From March until now, you’ve heard it hundreds of times — masks work. Considering that the coronavirus has yet to pack up and head out of town, we’ll have to keep putting up with the foggy glasses, muffled voices, mask acne and everything else for safety’s sake.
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One given — we need to wear masks when we’re out in public. We’re among people we don’t know so it makes sense. But what about when we’re with friends and family in a place we know extremely well — our homes. Why should we wear masks while we’re in a familiar place with the people we love or an occasional guest or two? Isn’t that overkill?
You’d be surprised to find out that it’s actually not. With the help of infectious disease specialist Donald Dumford III, MD, MPH, we’ll cover why you should wear a mask at home, especially with the holidays fast approaching.
You’ve been on the hand washing and mask patrol since the pandemic started and you trust that everyone under your roof is physically distancing and wearing their masks in public. But you can’t really be sure about every relative or repair person who shows up at your door. Instead of guessing or assuming that they’re doing what is recommended, mask up when someone who doesn’t live with you enters your home. You can also politely ask visitors to wear masks as an extra precaution.
“We have seen many instances of transmission this way whether it be a birthday party or a baby shower. I’ve seen patients become ill after they had friends over for dinner. They thought guests were low risk, but days or weeks after the visits, they started experiencing symptoms. Some of them have even been admitted to the hospital. This just goes to show how those with COVID-19 can start to spread the virus days before becoming ill,” says Dr. Dumford.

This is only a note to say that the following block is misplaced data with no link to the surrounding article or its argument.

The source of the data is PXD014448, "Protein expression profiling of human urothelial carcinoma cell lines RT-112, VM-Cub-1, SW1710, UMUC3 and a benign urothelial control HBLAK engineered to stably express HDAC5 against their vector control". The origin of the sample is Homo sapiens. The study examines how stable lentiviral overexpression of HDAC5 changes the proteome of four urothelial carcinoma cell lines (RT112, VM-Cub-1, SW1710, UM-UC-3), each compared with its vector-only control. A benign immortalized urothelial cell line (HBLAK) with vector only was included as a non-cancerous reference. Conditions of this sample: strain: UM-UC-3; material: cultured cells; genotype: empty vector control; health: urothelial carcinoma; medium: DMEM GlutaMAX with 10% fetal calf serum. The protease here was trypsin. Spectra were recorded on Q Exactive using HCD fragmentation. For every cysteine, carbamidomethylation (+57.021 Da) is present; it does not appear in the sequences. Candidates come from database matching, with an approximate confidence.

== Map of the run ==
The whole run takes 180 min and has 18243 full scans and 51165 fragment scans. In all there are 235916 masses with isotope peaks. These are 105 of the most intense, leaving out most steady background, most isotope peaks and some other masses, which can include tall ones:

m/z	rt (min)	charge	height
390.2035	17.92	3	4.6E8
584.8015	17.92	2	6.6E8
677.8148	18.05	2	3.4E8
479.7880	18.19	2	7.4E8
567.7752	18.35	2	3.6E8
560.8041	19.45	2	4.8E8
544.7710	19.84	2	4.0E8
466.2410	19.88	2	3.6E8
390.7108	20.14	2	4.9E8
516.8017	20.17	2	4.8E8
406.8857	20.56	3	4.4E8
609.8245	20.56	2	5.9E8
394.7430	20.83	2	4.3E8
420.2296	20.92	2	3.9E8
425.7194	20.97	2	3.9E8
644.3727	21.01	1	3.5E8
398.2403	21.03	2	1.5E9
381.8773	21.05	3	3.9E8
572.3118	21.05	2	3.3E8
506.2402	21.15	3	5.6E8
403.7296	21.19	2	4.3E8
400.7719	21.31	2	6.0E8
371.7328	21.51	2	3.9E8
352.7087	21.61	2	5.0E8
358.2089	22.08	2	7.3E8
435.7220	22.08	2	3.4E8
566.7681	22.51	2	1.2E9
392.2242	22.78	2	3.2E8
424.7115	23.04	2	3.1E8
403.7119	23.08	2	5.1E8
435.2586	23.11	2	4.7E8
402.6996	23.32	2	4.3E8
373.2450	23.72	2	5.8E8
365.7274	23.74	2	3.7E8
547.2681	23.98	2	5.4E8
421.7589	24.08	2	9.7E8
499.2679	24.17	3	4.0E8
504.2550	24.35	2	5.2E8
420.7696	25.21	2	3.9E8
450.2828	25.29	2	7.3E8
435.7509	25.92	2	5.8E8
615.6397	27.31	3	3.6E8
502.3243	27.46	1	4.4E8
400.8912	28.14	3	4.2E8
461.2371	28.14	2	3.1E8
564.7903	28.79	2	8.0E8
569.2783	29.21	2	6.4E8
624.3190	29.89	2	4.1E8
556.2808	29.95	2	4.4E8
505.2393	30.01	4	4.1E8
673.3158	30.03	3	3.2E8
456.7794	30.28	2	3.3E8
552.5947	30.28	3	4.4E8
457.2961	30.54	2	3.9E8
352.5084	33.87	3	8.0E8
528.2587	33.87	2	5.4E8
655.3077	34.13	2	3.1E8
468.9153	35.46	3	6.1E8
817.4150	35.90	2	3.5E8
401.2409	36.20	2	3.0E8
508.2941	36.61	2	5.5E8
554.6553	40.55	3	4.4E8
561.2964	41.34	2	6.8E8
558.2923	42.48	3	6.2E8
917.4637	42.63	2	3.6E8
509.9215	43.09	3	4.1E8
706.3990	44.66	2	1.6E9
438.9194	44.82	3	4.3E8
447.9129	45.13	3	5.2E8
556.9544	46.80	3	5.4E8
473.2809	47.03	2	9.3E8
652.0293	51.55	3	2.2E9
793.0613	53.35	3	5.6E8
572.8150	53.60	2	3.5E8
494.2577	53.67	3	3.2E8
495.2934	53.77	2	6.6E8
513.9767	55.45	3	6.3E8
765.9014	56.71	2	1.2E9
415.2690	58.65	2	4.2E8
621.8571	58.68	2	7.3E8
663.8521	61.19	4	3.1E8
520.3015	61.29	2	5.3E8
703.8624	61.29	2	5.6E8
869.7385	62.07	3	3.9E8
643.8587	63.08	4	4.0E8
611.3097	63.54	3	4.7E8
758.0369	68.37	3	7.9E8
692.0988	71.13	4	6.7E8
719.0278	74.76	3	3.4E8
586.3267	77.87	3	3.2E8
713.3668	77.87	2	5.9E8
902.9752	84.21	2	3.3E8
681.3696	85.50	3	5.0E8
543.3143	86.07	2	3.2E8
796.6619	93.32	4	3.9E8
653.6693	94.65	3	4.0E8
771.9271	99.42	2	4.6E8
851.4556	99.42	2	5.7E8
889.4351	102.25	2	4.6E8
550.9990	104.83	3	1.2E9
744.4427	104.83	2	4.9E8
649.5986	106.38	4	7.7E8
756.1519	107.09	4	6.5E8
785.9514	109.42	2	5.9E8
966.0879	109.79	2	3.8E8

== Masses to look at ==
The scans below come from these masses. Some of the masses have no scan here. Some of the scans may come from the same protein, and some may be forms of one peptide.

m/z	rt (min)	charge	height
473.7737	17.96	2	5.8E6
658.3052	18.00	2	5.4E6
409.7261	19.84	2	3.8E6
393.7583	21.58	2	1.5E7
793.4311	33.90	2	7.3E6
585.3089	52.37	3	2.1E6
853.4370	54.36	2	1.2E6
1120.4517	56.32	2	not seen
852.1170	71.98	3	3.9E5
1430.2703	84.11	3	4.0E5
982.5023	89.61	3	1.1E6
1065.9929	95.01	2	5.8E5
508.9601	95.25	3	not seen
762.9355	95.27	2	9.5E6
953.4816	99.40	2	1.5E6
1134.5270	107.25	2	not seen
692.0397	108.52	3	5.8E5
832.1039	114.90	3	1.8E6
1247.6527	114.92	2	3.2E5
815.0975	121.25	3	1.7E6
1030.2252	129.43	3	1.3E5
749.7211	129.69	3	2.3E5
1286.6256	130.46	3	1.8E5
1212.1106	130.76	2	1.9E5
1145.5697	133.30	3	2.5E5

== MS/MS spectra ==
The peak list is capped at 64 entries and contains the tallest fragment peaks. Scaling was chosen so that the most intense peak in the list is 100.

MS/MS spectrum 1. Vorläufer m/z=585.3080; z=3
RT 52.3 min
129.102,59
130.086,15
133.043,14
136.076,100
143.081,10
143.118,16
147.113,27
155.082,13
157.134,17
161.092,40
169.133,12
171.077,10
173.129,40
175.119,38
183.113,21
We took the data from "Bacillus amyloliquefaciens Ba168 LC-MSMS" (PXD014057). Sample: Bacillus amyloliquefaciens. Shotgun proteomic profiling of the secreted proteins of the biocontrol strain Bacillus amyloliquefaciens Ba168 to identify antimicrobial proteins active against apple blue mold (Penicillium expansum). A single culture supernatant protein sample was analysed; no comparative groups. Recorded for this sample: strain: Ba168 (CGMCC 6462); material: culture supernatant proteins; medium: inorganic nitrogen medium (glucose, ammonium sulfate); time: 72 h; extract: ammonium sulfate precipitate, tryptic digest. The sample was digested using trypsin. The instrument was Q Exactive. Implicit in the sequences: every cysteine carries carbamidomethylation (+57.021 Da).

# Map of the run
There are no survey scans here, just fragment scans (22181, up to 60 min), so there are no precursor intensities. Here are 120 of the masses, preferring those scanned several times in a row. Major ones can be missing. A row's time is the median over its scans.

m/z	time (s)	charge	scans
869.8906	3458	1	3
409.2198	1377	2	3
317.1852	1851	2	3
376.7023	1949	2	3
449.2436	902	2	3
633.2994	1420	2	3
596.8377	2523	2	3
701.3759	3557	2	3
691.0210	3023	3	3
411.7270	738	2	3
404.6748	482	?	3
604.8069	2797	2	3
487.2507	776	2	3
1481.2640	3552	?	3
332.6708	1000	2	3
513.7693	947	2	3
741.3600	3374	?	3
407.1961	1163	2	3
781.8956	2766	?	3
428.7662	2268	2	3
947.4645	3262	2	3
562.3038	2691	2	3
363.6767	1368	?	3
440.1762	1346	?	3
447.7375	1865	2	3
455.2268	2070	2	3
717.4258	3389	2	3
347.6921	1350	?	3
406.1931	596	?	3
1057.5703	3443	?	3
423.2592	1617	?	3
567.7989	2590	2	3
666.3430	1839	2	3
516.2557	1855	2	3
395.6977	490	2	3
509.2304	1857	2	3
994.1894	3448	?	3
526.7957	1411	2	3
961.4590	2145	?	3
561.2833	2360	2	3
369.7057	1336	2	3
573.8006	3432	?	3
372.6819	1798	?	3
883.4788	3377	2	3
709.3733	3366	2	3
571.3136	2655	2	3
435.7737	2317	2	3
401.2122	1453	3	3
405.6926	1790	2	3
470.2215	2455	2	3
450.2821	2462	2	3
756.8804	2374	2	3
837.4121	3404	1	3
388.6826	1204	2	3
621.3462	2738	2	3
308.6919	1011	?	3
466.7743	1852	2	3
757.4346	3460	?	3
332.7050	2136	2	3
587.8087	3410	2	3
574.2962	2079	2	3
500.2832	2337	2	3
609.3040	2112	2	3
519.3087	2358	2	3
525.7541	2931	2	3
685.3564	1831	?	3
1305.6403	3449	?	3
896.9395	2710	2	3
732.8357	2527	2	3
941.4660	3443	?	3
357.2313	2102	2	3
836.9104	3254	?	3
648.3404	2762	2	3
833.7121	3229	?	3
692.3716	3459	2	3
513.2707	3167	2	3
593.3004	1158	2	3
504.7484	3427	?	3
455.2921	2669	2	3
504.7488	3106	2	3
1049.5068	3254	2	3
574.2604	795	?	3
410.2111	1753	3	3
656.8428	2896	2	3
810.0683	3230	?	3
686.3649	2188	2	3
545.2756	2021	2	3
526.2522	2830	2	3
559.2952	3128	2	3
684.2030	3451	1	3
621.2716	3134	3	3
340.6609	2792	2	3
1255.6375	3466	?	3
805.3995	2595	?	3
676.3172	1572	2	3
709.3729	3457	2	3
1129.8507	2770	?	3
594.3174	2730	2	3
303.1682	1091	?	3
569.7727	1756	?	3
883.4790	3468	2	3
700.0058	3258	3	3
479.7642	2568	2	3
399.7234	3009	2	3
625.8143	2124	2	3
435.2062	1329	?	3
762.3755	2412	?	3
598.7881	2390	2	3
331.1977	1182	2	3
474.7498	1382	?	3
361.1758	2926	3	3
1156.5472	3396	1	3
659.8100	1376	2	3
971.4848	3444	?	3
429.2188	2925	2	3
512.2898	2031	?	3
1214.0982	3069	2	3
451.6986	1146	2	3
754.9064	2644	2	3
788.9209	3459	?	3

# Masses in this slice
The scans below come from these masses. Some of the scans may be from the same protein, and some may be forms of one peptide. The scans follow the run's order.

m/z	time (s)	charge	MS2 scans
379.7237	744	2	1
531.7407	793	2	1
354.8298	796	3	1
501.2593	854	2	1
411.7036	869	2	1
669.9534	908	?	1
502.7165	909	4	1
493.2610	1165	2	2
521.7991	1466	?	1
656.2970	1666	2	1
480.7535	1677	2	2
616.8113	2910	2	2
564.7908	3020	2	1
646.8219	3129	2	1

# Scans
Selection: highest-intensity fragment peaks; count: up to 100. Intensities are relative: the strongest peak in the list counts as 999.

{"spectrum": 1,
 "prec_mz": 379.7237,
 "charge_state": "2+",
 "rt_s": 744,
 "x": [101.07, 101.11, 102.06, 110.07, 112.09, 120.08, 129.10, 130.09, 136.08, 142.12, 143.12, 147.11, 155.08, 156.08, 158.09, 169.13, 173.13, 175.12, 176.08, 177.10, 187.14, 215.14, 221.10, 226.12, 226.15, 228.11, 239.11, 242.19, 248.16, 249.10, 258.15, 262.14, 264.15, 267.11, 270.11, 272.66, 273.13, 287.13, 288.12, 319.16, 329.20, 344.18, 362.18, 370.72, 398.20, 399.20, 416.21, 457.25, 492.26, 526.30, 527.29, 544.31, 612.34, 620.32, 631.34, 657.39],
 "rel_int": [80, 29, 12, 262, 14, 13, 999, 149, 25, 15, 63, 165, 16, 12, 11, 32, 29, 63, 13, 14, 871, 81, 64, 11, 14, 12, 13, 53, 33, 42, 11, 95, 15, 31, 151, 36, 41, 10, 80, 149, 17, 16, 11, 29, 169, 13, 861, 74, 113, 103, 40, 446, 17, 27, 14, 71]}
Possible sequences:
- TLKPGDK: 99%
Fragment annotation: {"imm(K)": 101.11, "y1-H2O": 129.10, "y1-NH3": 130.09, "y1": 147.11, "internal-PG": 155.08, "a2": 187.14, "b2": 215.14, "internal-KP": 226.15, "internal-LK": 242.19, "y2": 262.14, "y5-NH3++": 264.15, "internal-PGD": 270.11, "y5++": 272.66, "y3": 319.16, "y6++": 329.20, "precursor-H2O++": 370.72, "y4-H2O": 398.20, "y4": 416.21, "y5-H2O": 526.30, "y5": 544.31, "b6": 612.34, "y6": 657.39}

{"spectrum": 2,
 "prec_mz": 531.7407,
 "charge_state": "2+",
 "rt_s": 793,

For college students, the holidays often mean trips home for extended stays with mom, dad and sometimes grandma or grandpa, too. To reduce the risks —and rule out the unknowns (including those undercover parties with more than a few people), have the college student in your life wear a mask when they come home. If they don’t want to or have planned to hang out with friends while they’re home, it’s probably best to have them stay elsewhere.
Dr. Dumford explains why.
“You hate to tell someone so close to take these kind of precautions, but we know that this most recent wave has been fueled by mildly symptomatic or asymptomatic people between the ages of 12 and 20. In fact, we’ve seen how counties with Big Ten and Big 12 schools have had a disproportionate increase in cases of COVID-19.”
Is it a cold? Is it the coronavirus? If you’re not sure, it doesn’t hurt to be safe and not expose those who live with you to whatever you have. When you’re sick, wear a mask until you know that you’re in the clear. The same goes for everyone else in your home.
“Given the wide variation in symptoms, it is difficult to tell if you have COVID-19 or something else. If you have respiratory symptoms, it’s best to self-isolate until you know what you are dealing with. When you can’t self-isolate, wearing a mask will reduce the risk to your loved ones,” says Dr. Dumford.
If you’re not convinced that masks can make a difference, a recent scientific brief from the CDC shares a few real-world examples of how masks prevented the spread of the coronavirus in close quarters.
In a study of 124 Beijing households with more than one laboratory-confirmed case of COVID-19, mask use by asymptomatic patients and family members helped reduce secondary transmission by 79%.
Another study took a look at the outbreak on the USS Theodore Roosevelt, a setting that has congregate living quarters and close working environments. When face coverings were used on-board, the risk of contracting COVID-19 was reduced by 70%.
In addition to wearing a mask, self-isolation is also key if you or a loved one has COVID-19. If you’re sick, stay away from other people in your home. Avoid common areas like the bathroom and kitchen if you can. Also, frequent disinfection is a must to prevent the spread of the coronavirus. Another thing you can do is open a window to air out your home and promote circulation.
If you’re a people person, it might be tough to stay away from everyone. But Dr. Dumford says that self-isolation for ten days after your symptoms start is essential to stopping the spread of the coronavirus.
The CDC recommends those 2 years of age and older wear a mask: